We have remediated the material weakness that we previously identified in connection with the audit of our consolidated financial statements as of and for the year ended December 31, 2017 by implementing and enhancing our control procedures. A material weakness is a deficiency, or a combination of deficiencies, in internal control over financial reporting such that there is a reasonable possibility that a material misstatement of our annual or interim consolidated financial statements will not be prevented or detected on a timely basis. In order to properly manage our internal control over financial reporting, we may need to take additional measures, including system migration and automation, and we cannot be certain that the measures we have taken, and expect to take, to improve our internal controls will be sufficient to ensure that our internal controls will remain effective and eliminate the possibility that other material weakness or deficiencies may develop or be identified in the future. Implementing any changes to our internal controls may distract our officers and employees and require expenditures to implement new process or modify our existing processes. If we experience future material weaknesses or deficiencies in internal controls and we are unable to correct them in a timely manner, our ability to record, process, summarize and report financial information accurately and within the time periods specified in the rules and forms of the U.S. Securities and Exchange Commission, will be adversely affected. Any such failure could negatively affect the market price and trading liquidity of our common stock, lead to delisting, cause investors to lose confidence in our reported financial information, subject us to civil and criminal investigations and penalties, and generally materially and adversely impact our business and financial condition.
We have acquired, and may in the future acquire, other businesses and technologies, which can divert management's attention and create integration risks and other risks for our business.
We have completed numerous acquisitions of other businesses and technologies, and we expect that we will continue to pursue future acquisitions. Such acquisitions involve numerous other risks, including:
identifying attractive acquisition candidates,
over-valuing and over-paying for acquisition candidates,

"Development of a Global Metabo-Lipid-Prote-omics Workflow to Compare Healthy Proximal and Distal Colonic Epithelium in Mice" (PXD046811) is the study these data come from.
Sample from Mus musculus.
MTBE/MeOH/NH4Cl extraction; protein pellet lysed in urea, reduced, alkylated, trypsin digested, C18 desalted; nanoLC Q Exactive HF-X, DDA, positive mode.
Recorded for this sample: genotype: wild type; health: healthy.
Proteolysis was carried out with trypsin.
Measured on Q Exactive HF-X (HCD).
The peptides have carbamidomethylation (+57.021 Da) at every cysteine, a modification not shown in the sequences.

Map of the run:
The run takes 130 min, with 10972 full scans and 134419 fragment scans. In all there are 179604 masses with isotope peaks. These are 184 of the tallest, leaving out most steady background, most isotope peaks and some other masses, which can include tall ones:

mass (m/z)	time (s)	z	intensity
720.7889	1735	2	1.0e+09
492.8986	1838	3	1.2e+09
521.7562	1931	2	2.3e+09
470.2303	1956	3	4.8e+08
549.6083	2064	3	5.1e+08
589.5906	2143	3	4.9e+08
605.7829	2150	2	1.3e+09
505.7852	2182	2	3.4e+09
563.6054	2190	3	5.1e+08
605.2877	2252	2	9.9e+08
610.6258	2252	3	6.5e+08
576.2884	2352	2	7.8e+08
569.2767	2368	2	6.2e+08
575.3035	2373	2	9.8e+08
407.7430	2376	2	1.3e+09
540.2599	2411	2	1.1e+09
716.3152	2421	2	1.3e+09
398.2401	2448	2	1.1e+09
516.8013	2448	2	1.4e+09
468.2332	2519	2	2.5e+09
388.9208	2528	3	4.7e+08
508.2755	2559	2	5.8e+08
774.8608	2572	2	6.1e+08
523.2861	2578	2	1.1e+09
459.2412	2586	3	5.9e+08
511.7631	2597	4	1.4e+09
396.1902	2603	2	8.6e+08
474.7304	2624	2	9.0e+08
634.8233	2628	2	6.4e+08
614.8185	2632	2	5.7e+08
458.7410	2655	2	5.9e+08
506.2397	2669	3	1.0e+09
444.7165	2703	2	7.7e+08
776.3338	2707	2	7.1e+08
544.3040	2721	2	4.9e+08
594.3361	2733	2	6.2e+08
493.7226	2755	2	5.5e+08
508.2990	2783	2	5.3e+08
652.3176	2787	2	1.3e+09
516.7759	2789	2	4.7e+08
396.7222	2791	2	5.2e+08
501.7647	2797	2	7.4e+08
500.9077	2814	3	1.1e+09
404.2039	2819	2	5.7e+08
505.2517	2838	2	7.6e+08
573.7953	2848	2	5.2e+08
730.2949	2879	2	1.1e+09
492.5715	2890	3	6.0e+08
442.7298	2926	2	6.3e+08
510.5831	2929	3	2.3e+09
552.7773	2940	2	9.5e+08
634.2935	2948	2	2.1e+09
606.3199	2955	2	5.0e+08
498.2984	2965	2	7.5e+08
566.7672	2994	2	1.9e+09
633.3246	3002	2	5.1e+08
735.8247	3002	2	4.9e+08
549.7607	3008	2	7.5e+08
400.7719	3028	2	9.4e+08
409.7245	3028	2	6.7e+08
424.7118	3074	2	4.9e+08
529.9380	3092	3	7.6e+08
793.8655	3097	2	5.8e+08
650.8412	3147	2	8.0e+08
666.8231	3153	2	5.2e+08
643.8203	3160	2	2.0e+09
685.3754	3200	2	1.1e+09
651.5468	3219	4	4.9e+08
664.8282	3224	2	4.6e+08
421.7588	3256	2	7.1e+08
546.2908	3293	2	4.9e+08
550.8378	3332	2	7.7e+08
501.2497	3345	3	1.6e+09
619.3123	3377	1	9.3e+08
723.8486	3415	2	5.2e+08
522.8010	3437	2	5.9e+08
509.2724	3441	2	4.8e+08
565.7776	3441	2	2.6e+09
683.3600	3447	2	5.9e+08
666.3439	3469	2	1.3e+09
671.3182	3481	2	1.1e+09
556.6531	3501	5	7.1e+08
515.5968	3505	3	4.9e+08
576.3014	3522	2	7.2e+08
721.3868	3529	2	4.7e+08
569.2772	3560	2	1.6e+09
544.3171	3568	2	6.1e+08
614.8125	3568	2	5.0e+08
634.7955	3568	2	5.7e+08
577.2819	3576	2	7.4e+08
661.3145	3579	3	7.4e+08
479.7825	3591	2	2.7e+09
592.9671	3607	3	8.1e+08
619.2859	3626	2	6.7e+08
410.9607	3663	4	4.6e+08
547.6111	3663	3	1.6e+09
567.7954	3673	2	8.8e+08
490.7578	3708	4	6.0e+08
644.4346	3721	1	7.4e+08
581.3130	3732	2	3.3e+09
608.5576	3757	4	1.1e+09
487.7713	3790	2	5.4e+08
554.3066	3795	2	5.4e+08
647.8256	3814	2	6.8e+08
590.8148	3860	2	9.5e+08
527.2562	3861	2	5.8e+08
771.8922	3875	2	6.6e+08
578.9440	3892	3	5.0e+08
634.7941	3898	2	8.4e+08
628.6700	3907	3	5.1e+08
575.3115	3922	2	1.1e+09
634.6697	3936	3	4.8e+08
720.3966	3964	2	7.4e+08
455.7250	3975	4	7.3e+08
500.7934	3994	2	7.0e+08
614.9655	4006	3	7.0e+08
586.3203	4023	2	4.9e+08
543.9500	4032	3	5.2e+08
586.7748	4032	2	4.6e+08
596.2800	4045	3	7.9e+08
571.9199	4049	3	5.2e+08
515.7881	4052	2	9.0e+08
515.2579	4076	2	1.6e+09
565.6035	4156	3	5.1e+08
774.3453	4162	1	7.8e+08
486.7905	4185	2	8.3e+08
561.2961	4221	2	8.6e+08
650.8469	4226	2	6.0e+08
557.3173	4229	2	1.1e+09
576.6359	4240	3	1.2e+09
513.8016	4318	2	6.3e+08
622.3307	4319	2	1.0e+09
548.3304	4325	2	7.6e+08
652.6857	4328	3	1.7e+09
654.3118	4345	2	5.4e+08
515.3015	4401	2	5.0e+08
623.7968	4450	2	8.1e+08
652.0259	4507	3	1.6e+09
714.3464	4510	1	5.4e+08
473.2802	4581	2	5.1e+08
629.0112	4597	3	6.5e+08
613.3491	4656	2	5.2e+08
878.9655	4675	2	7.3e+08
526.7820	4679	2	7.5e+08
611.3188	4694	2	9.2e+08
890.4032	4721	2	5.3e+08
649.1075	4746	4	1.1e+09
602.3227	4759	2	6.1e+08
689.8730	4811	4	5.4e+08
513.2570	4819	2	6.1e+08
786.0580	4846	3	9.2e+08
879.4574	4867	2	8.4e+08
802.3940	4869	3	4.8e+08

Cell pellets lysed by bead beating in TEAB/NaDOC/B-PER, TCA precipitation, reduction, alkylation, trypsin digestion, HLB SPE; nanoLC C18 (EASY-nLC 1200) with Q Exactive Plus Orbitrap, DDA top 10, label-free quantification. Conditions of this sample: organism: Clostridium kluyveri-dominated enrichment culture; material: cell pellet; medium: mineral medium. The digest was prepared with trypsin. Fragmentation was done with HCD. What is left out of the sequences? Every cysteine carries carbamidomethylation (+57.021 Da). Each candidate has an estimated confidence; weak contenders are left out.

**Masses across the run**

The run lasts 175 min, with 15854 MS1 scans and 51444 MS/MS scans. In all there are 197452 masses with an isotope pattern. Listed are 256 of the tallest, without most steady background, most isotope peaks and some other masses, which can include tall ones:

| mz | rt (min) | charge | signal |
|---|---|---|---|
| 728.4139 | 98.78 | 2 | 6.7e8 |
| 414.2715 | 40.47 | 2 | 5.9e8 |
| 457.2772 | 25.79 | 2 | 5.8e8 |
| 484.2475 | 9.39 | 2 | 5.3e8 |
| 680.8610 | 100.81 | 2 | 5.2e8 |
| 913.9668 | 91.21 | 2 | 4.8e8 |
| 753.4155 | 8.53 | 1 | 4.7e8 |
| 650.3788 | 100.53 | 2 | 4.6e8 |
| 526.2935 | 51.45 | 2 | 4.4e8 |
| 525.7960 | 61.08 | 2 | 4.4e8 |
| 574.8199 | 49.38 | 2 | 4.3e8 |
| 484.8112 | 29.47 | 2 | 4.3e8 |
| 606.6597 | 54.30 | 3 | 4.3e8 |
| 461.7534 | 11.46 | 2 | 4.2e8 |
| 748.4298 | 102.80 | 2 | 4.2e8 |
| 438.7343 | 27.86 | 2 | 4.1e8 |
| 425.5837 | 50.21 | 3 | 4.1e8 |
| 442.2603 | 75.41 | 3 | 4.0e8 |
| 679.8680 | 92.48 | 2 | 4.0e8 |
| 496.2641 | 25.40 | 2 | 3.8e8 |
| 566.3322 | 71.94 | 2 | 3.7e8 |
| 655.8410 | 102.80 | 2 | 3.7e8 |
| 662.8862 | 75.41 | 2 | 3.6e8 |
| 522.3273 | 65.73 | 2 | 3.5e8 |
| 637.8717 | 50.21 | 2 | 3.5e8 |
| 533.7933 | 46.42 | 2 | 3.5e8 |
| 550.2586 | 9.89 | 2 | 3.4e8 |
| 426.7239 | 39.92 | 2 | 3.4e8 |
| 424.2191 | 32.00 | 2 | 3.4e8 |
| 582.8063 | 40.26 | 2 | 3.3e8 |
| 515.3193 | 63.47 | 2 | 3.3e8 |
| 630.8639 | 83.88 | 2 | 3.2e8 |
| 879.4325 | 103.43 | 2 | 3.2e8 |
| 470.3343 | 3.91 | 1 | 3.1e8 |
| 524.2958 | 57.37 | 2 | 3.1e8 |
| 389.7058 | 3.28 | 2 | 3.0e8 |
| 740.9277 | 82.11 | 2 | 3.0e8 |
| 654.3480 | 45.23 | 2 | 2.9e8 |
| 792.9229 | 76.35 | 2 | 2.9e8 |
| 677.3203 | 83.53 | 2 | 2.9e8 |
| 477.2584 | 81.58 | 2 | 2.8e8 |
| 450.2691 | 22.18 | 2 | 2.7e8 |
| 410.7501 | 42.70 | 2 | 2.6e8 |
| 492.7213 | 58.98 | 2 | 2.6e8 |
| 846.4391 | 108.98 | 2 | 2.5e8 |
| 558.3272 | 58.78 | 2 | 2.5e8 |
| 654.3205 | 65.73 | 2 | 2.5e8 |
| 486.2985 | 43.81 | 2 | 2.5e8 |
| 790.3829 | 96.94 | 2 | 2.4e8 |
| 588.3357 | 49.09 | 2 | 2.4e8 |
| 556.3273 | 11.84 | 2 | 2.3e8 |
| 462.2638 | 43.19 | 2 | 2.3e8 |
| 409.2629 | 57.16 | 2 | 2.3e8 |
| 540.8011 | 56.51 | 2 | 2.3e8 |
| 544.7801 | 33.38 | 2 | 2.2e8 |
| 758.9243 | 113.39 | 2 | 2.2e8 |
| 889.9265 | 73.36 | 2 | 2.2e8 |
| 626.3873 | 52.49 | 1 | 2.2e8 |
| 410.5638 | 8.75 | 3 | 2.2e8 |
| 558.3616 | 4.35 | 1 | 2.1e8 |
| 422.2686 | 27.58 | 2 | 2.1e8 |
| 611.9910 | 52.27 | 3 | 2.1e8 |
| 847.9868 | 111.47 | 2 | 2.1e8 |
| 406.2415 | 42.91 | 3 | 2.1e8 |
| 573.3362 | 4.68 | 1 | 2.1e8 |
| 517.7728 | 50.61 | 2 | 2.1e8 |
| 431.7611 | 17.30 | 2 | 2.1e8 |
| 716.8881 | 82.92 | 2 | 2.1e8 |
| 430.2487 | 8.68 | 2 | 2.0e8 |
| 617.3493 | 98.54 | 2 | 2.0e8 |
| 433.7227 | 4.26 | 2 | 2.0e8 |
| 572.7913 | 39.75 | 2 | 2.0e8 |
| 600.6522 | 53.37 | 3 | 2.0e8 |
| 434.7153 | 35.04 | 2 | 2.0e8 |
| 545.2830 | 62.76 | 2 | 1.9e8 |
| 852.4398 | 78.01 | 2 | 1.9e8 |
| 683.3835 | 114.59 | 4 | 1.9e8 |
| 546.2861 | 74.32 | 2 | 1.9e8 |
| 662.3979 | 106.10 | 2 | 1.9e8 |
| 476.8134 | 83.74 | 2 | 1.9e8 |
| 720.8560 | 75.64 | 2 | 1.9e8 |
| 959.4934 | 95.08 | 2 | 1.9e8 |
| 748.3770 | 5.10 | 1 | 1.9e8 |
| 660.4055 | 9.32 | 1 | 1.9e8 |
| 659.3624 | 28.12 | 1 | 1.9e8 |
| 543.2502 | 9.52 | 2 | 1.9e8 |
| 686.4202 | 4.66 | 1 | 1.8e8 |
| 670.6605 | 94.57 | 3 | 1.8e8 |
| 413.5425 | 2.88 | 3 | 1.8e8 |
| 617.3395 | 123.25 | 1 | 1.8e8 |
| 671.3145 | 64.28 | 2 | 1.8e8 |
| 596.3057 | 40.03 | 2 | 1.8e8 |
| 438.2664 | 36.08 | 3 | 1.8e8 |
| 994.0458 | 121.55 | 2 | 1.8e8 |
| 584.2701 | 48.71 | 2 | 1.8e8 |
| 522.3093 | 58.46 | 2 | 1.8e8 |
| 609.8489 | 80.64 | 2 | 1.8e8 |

integrating the operations, systems, technologies, services and personnel of the acquired companies, which may include the migration of WSEs from the technology platform and service providers used by the acquired company to our own,
establishing or maintaining internal controls, procedures and policies relating to the acquired systems and processes, including the potential for actual or perceived control weaknesses associated with or arising from the acquisitions and integration of acquired systems,
diversion of management’s attention from other business concerns,
litigation resulting from activities of the acquired company, including claims from terminated employees, clients, former stockholders and other third parties,
insufficient revenues to offset increased expenses associated with the acquisitions and unanticipated liabilities of the acquired companies,
insufficient indemnification or security from the selling parties for legal liabilities that we may assume in connection with our acquisitions,
entering markets in which we have no prior experience and may not succeed,
potential loss of key employees of the acquired companies, and
impairment of relationships with clients and employees of the acquired companies or our clients and employees as a result of the integration of acquired operations and new management personnel.
We have experienced increased operating costs to resolve the challenges of prior acquisitions. If we fail to appropriately integrate any acquired business, we may fail to achieve our growth, service enhancement or operational efficiency objectives, and our business, results of operations and financial condition could be harmed.